After reading every Summer skin care tip and applying your best sun protection regiment, you may have gotten more ultraviolet (UV) exposure than you would have liked. Even with your best sun protection efforts and intentions, you may have gotten more exposure to ultraviolet (UV) rays this summer than you’d like resulting in the appearance of sunspots. Read these 5 cosmetic treatments that will help reduce the appearance of existing sunspots and remove the damage.
- Retinoids are compounds derived from vitamin A that encourage skin cells to slough off and renew themselves, improving skin cell turnover cycles and lighten brown spots. Milder forms of retinoids, called retinols, are available in OTC creams; they may be less effective than their prescription counterparts, but can still have some benefit.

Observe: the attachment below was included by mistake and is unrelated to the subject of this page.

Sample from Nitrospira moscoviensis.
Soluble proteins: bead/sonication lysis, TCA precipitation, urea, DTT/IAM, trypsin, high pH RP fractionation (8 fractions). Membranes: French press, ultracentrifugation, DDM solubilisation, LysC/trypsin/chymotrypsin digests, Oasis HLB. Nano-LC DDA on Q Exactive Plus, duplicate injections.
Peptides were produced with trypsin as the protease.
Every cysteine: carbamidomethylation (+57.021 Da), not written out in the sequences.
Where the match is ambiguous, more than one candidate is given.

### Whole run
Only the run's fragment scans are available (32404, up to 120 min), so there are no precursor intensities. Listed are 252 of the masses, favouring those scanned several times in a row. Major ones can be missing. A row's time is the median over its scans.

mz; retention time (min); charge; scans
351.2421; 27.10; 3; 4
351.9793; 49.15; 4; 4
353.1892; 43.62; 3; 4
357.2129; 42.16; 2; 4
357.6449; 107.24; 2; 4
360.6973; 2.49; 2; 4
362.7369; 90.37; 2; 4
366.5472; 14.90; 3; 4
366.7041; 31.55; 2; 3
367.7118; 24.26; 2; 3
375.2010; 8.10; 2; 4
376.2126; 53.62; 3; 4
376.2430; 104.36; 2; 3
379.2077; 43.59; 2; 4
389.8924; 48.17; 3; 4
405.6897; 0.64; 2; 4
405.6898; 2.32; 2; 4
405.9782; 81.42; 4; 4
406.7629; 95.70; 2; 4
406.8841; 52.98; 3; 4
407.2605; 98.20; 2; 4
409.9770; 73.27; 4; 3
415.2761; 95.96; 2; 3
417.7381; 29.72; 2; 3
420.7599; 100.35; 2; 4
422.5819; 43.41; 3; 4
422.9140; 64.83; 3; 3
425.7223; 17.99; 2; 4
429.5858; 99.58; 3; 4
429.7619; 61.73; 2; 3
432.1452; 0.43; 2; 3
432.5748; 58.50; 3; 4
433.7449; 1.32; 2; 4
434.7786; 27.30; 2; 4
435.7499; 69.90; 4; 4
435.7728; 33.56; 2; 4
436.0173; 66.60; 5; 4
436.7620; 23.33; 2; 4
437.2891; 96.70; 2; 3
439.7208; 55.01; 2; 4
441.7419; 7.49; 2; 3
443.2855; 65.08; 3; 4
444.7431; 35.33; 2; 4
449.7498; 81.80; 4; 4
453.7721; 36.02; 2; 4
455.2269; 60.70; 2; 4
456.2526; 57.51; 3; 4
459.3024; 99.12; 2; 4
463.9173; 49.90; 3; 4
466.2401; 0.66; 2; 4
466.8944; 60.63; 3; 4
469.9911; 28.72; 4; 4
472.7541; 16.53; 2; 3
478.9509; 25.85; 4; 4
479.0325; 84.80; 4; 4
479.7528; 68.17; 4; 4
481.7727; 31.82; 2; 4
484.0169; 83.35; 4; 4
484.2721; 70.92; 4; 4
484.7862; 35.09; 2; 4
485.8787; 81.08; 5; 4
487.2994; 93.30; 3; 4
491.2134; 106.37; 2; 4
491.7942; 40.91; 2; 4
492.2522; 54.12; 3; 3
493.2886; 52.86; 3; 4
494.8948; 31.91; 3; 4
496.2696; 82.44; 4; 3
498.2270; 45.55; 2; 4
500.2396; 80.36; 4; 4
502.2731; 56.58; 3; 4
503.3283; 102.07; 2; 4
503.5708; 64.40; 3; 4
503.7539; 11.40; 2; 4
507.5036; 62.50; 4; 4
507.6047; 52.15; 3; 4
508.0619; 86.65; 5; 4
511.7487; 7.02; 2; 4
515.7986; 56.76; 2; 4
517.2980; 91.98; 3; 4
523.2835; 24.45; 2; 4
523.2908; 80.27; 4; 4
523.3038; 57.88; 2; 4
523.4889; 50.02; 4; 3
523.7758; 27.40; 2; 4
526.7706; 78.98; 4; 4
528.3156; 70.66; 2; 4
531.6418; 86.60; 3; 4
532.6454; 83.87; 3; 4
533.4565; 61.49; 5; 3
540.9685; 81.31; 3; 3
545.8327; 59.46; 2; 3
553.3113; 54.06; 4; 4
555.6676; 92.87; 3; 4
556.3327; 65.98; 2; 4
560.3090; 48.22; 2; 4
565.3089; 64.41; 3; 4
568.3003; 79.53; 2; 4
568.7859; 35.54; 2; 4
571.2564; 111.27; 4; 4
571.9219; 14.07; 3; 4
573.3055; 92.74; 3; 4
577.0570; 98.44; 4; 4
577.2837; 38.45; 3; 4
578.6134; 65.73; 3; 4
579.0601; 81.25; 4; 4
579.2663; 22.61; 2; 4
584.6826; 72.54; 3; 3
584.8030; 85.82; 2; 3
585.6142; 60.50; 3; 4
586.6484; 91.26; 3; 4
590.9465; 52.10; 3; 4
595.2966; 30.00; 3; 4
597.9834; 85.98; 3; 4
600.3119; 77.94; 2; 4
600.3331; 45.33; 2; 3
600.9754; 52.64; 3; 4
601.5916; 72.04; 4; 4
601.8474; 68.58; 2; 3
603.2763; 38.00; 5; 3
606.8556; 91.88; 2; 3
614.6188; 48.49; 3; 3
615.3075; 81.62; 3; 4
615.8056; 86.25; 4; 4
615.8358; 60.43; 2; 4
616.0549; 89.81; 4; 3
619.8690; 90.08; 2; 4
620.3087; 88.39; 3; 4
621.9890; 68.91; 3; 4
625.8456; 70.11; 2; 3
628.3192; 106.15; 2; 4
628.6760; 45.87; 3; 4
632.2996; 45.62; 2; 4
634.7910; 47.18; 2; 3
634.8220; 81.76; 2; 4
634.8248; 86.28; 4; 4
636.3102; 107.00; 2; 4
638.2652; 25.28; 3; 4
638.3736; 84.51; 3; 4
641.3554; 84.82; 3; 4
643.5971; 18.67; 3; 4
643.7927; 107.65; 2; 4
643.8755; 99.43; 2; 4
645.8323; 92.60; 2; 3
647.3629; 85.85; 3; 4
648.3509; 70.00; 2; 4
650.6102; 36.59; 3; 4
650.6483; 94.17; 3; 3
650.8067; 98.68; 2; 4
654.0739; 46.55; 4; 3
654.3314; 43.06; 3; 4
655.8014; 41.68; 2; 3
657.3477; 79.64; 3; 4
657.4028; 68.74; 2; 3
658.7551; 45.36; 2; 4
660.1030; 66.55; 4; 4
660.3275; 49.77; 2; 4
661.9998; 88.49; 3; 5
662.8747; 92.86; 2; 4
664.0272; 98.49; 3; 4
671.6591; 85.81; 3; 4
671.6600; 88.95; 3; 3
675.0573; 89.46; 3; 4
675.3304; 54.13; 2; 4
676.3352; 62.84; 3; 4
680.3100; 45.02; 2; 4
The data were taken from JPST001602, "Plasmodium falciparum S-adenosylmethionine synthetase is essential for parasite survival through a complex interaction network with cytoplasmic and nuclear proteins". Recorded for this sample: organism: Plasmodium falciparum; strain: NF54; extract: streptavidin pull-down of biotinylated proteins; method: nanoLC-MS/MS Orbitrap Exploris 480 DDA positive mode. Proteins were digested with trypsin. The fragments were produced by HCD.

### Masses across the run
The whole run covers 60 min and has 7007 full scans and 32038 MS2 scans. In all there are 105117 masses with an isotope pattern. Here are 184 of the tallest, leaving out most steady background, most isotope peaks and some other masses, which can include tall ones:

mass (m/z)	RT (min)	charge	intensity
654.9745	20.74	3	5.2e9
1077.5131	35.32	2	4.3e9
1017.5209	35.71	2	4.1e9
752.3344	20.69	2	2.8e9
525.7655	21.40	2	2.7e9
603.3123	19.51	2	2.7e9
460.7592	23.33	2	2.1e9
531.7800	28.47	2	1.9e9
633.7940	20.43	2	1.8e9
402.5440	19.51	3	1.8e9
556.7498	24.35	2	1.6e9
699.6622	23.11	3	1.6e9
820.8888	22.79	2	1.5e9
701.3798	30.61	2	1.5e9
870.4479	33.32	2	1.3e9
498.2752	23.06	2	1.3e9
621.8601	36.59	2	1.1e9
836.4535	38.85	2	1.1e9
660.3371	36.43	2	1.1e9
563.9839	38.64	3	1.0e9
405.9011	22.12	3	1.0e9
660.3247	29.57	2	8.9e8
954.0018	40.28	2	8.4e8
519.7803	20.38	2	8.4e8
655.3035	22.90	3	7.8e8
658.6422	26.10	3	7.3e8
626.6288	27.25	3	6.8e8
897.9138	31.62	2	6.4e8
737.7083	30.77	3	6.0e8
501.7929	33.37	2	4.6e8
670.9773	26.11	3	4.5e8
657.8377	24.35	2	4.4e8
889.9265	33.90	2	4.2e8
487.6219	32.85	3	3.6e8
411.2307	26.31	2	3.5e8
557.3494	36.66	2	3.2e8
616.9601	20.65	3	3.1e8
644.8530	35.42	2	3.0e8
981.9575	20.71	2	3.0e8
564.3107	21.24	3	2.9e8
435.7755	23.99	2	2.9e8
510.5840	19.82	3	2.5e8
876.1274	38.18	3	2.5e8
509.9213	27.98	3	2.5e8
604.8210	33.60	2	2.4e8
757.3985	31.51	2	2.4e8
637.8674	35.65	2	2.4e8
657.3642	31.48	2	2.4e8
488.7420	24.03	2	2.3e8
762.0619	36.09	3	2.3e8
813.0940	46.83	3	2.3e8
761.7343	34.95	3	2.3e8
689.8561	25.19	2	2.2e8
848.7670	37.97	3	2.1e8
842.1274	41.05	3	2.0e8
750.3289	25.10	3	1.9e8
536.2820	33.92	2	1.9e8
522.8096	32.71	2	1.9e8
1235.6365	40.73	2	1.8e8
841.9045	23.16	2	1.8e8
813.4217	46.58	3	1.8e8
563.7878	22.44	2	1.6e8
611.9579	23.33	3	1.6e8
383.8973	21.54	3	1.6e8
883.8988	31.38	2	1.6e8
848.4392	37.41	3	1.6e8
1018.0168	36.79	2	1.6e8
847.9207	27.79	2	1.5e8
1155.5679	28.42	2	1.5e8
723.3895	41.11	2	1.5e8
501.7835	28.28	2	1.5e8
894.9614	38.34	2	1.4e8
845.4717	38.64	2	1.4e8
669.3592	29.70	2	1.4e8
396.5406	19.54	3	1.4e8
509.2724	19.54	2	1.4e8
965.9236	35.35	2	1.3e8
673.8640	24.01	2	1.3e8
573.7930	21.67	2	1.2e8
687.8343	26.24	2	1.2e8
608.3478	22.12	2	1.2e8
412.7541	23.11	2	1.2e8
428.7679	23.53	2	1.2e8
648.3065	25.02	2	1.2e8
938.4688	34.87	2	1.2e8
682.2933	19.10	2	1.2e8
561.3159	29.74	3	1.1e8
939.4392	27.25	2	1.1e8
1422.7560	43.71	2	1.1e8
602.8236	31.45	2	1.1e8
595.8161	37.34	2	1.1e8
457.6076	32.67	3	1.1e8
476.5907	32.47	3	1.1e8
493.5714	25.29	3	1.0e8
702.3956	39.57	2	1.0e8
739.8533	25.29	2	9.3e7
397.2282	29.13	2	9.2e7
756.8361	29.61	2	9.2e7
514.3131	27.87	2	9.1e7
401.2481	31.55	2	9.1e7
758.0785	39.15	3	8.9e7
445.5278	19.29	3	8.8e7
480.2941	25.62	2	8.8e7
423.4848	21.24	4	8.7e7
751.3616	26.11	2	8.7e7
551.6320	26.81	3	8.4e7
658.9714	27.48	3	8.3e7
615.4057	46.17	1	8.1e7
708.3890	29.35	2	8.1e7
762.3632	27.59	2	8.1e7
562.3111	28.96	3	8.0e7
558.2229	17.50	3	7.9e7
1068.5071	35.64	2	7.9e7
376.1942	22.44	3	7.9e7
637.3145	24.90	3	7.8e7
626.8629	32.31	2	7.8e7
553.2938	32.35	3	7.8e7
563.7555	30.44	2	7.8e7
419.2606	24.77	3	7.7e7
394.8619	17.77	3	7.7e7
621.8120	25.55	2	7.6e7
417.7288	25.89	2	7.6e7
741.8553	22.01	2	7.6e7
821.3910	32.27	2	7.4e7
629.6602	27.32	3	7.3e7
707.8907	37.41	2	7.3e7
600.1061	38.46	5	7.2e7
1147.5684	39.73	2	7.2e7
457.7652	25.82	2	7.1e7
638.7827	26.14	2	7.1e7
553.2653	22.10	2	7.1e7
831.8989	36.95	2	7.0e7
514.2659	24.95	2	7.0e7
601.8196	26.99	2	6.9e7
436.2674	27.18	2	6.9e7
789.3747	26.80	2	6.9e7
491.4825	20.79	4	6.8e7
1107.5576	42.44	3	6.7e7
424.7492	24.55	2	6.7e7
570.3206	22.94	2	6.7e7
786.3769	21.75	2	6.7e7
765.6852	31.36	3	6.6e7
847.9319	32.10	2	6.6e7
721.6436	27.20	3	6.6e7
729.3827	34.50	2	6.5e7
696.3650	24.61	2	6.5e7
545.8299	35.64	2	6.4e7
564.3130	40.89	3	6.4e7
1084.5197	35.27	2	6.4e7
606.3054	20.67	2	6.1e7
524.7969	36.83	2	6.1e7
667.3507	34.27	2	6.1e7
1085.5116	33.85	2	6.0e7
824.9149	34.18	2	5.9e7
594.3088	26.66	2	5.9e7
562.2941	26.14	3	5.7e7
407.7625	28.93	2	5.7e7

- Vitamin C and other anti-oxidants reduce UV damage to your skin. They also slow down your skin’s degeneration from the production of rogue chemicals (free radicals) that cause visible signs of damage.
- Exfoliants, such as AHAs (alpha-hydroxy acids) and BHAs (beta-hydroxy acids), stimulate faster skin cell turnover. This is the process by which your skin cells replace themselves. Since sun damage slows the rate at which your skin cells turn over, exfoliants may be effective treatment.
- Laser resurfacing can peel away sun damage, such as brown spots and blotchiness. There are several types of laser treatment, including: broadband light (BBL), fractionated lasers, and ablative lasers (the most aggressive). Always see a doctor to properly discuss your options.
- Chemical peels encourage the dead top layer of skin to slough off, which in many cases will take with it areas of uneven pigmentation and precancerous lesions and fine lines. Peels can either be performed in a series or as a one-time treatment, depending on the peel depth. Again, we always say to see a doctor first to discuss your options.
Remember that signs of sun damage are always important and we always recommend seeing a doctor first before trying cosmetic treatments.